Assam shut down against NDA's citizenship bill

Last Updated 23 October 2018, 19:25 IST

Assam witnessed a near-total shutdown on Tuesday during a 12-hour bandh called by at least 50 local organizations against the NDA’s Citizenship (Amendment) Bill, 2016, despite strict warning by the BJP-led state government.

Private vehicles remained off-the-road, shops and schools shut and government offices reported poor attendance while thousands of supporters of Asom Gana Parishad (AGP), an ally of the BJP-led government, spilled on to the streets in Guwahati.

Many AGP workers called the bill a “BJP conspiracy” to make "illegal migrants" Indian citizens.

The bill, now pending in a Joint Parliamentary Committee (JPC), seeks to offer citizenship to Hindus, Sikhs, Christians, Jains, Buddhists and Parsees from Bangladesh, Pakistan and Afghanistan who migrated to India due to “religious persecution.”

A majority of organisations including AGP, however, are strongly opposed to the bill saying it would reduce the state’s indigenous communities into a minority.

“Today's complete bandh reflects the growing fear and anger among Assam’s indigenous people. We are not against any religion or community but are against illegal migrants. By signing the Assam Accord in 1985, Assam had agreed to accept foreigners who settled till March 24, 1971 and now we can’t take the burden of any more foreigners," said Akhil Gogoi, RTI activist and leader of Krishak Mukti Sangram Samiti, who is leading the agitation.

" We want all post-March 24, 1971 migrants to go, be it Hindus or Muslims but the bill wants to give citizenship on religious lines. This is nothing but BJP and RSS’s game plan to strengthen their Hindu vote bank and remain in power,” Gogoi said.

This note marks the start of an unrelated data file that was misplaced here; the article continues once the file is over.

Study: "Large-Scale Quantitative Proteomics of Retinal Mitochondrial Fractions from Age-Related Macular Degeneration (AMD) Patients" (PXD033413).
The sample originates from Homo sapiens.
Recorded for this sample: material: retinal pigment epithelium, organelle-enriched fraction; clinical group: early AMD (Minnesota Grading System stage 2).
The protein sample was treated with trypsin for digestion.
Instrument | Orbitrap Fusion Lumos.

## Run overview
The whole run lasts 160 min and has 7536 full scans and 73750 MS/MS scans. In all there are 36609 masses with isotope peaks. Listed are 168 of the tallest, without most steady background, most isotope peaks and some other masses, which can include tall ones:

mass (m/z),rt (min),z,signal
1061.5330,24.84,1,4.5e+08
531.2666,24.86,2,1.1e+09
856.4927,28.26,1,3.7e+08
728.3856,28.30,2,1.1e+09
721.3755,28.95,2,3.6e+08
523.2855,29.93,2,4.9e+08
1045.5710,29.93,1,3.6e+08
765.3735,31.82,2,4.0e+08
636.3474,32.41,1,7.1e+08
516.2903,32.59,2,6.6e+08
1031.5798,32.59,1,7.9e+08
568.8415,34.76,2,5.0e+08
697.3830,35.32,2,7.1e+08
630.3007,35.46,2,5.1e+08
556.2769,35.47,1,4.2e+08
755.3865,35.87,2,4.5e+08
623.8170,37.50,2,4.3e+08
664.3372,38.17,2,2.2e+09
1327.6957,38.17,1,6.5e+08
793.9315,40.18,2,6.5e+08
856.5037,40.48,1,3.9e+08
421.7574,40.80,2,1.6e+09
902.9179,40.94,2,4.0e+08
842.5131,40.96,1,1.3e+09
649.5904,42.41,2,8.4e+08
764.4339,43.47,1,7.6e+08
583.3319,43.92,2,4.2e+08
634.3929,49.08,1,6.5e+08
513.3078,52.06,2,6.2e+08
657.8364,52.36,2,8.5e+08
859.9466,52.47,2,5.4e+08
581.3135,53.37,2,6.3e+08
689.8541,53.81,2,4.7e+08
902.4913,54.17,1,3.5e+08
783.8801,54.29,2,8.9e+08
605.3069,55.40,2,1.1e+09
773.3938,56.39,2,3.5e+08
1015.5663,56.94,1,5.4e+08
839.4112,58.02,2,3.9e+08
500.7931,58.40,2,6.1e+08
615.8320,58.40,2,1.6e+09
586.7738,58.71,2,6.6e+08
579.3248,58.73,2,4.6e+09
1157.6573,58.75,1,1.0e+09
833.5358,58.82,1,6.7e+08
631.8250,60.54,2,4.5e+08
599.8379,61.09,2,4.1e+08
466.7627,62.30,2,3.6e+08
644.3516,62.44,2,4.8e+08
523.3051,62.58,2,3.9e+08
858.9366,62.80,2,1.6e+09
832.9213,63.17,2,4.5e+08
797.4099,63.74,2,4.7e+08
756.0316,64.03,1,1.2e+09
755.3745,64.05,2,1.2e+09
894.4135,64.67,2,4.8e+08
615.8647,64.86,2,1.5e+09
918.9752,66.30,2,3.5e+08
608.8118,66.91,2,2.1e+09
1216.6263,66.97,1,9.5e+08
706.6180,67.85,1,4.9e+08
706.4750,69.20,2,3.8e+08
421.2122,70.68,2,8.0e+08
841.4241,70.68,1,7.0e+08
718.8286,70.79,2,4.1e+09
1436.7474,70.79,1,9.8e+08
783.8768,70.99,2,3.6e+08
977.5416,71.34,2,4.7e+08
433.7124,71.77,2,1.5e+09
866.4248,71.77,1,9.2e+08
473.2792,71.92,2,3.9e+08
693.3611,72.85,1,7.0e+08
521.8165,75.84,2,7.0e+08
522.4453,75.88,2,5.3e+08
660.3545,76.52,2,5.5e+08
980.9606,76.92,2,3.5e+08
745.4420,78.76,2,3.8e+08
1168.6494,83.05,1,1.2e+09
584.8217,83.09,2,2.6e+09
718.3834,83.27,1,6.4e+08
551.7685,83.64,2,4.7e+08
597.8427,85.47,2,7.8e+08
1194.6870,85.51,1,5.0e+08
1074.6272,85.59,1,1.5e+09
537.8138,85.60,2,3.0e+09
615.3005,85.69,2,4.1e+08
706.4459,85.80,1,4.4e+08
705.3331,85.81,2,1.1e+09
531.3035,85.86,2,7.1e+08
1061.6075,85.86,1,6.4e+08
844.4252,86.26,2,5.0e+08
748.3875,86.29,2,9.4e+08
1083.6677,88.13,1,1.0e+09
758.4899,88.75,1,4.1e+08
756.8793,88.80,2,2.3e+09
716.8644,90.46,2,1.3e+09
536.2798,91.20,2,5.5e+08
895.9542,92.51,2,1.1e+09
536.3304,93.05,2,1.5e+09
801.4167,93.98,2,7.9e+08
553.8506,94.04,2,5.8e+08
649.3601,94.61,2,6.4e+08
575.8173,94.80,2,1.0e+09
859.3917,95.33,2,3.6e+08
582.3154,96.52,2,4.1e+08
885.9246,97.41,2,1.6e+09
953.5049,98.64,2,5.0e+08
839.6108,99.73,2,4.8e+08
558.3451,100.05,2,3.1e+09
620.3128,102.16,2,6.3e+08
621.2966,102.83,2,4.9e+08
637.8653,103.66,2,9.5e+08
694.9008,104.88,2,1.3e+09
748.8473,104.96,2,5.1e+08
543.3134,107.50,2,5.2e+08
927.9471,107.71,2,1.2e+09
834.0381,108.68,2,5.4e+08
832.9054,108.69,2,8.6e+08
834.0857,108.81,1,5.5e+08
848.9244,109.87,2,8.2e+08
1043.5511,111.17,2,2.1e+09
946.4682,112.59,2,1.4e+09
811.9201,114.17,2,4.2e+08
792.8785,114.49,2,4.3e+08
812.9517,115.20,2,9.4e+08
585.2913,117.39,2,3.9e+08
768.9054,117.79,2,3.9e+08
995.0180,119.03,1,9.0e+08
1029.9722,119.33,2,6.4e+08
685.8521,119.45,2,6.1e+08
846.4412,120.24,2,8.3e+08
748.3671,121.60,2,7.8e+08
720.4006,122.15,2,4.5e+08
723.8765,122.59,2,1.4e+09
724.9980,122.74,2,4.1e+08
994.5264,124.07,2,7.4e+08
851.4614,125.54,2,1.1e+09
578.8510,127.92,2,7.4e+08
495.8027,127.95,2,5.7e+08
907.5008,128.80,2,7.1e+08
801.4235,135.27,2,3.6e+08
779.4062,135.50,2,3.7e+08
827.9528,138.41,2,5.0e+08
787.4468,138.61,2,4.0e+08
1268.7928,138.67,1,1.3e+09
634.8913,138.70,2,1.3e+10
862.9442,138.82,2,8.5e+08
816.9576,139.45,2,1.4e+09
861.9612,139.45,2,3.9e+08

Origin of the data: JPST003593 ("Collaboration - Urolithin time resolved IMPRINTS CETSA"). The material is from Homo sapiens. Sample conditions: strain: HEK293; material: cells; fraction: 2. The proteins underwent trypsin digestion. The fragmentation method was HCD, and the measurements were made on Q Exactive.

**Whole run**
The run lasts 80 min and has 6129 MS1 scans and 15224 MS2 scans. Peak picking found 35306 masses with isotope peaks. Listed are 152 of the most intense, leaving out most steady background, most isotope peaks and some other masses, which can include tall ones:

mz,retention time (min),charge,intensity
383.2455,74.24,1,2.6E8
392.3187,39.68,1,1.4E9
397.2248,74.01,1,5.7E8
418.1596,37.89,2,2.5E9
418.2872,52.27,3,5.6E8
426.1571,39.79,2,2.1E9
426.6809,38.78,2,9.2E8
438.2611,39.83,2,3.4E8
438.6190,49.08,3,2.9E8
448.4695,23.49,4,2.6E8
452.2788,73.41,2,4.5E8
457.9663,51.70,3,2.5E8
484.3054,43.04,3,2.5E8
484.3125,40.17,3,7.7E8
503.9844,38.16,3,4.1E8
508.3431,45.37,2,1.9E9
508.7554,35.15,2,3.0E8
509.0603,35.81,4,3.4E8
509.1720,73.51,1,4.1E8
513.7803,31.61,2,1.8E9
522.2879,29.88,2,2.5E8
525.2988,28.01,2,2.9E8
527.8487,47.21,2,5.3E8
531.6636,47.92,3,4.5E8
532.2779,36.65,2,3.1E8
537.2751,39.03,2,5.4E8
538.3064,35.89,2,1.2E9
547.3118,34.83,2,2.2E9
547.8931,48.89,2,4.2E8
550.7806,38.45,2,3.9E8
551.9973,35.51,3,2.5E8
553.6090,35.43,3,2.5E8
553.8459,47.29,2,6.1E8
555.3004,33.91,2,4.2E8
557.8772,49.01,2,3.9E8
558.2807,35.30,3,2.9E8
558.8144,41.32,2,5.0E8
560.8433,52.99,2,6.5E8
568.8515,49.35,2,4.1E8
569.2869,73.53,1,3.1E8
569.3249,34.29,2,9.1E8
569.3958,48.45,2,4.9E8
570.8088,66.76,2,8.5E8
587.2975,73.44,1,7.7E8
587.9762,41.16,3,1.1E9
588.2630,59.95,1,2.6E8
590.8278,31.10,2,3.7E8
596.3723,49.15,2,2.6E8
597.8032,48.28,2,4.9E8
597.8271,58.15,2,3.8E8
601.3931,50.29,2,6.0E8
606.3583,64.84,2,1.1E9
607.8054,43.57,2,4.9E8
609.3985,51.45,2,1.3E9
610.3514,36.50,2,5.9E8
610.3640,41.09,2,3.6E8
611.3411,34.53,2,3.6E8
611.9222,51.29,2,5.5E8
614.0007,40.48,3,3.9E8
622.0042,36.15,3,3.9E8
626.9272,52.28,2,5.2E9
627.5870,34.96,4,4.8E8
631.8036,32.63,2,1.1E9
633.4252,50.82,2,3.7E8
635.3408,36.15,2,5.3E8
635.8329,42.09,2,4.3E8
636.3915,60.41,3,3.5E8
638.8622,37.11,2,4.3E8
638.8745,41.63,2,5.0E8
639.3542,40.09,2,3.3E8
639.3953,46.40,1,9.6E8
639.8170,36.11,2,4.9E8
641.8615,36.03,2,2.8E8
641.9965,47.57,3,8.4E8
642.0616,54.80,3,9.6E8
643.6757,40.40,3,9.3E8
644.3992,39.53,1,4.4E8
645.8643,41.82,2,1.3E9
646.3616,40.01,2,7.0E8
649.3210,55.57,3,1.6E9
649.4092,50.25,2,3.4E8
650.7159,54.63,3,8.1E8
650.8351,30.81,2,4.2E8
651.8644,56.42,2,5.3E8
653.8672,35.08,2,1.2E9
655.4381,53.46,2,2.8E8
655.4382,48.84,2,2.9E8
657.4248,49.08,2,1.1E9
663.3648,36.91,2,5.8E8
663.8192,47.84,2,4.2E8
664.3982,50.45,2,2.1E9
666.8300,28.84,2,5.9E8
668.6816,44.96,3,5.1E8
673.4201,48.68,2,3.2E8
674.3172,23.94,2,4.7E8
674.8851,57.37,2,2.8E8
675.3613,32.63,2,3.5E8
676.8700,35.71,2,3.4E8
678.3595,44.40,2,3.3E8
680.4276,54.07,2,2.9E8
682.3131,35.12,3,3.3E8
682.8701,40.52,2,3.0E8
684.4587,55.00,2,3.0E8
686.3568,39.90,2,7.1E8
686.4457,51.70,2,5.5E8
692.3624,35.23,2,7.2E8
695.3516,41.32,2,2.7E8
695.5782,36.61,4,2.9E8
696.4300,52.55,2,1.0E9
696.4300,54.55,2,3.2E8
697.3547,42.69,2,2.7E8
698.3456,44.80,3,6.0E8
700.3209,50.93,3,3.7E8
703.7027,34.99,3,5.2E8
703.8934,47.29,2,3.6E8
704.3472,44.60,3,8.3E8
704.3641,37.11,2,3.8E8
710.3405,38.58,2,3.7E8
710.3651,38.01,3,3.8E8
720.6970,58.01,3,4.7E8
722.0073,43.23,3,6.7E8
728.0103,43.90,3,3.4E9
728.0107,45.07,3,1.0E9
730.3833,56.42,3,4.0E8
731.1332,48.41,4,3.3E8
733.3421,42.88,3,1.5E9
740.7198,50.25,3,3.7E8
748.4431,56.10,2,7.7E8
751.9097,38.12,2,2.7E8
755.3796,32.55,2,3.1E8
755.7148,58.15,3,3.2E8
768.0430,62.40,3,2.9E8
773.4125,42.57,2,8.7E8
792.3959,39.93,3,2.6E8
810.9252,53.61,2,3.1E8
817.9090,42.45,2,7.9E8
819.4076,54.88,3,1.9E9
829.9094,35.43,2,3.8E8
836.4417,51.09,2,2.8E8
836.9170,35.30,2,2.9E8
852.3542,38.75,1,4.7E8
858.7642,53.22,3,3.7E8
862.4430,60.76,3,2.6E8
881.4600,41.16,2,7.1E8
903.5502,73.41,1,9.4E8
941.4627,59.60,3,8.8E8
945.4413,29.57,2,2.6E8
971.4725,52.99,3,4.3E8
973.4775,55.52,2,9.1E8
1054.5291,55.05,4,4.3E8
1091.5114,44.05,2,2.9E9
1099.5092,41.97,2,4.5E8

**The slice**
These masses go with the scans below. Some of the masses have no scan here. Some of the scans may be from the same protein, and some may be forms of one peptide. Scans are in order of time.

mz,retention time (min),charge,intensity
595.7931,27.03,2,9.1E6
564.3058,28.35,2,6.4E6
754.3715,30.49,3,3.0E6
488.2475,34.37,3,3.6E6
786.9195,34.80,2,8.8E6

The state government had warned of departmental action if its employees skip offices due to the bandh and even threatened to cancel licences of traders for keeping their shutters down.

All shops, however, remained shut.

AGP leader and former chief minister Prafulla Kumar Mahanta, who signed the 1985 Accord, said that the bill, if passed would "destroy" language, culture and identity of the indigenous people.

AGP leaders had earlier met President Ram Nath Kovind, Prime Minister Narendra Modi, Home Minister Rajnath Singh and many central leaders earlier opposing the bill.

"Sometimes they gave assurance and sometimes they said nothing. Today I want to ask the BJP whether they want Assam to remain with the foreigners or with Indian citizens," Atul Bora, AGP president and agriculture minister, said while addressing the protest rally in Guwahati.

Since AGP has no MP, they met JD(U) leader Nitish Kumar and Shiv Sena chief Uddhav Thakrey to oppose the bill in the Parliament.

Mahanta had earlier said that AGP would walk out of the alliance if the bill was passed.

BJP has 61 MLAs in the 126-member house while AGP has 14 and BPF 12.

(Published 23 October 2018, 13:39 IST)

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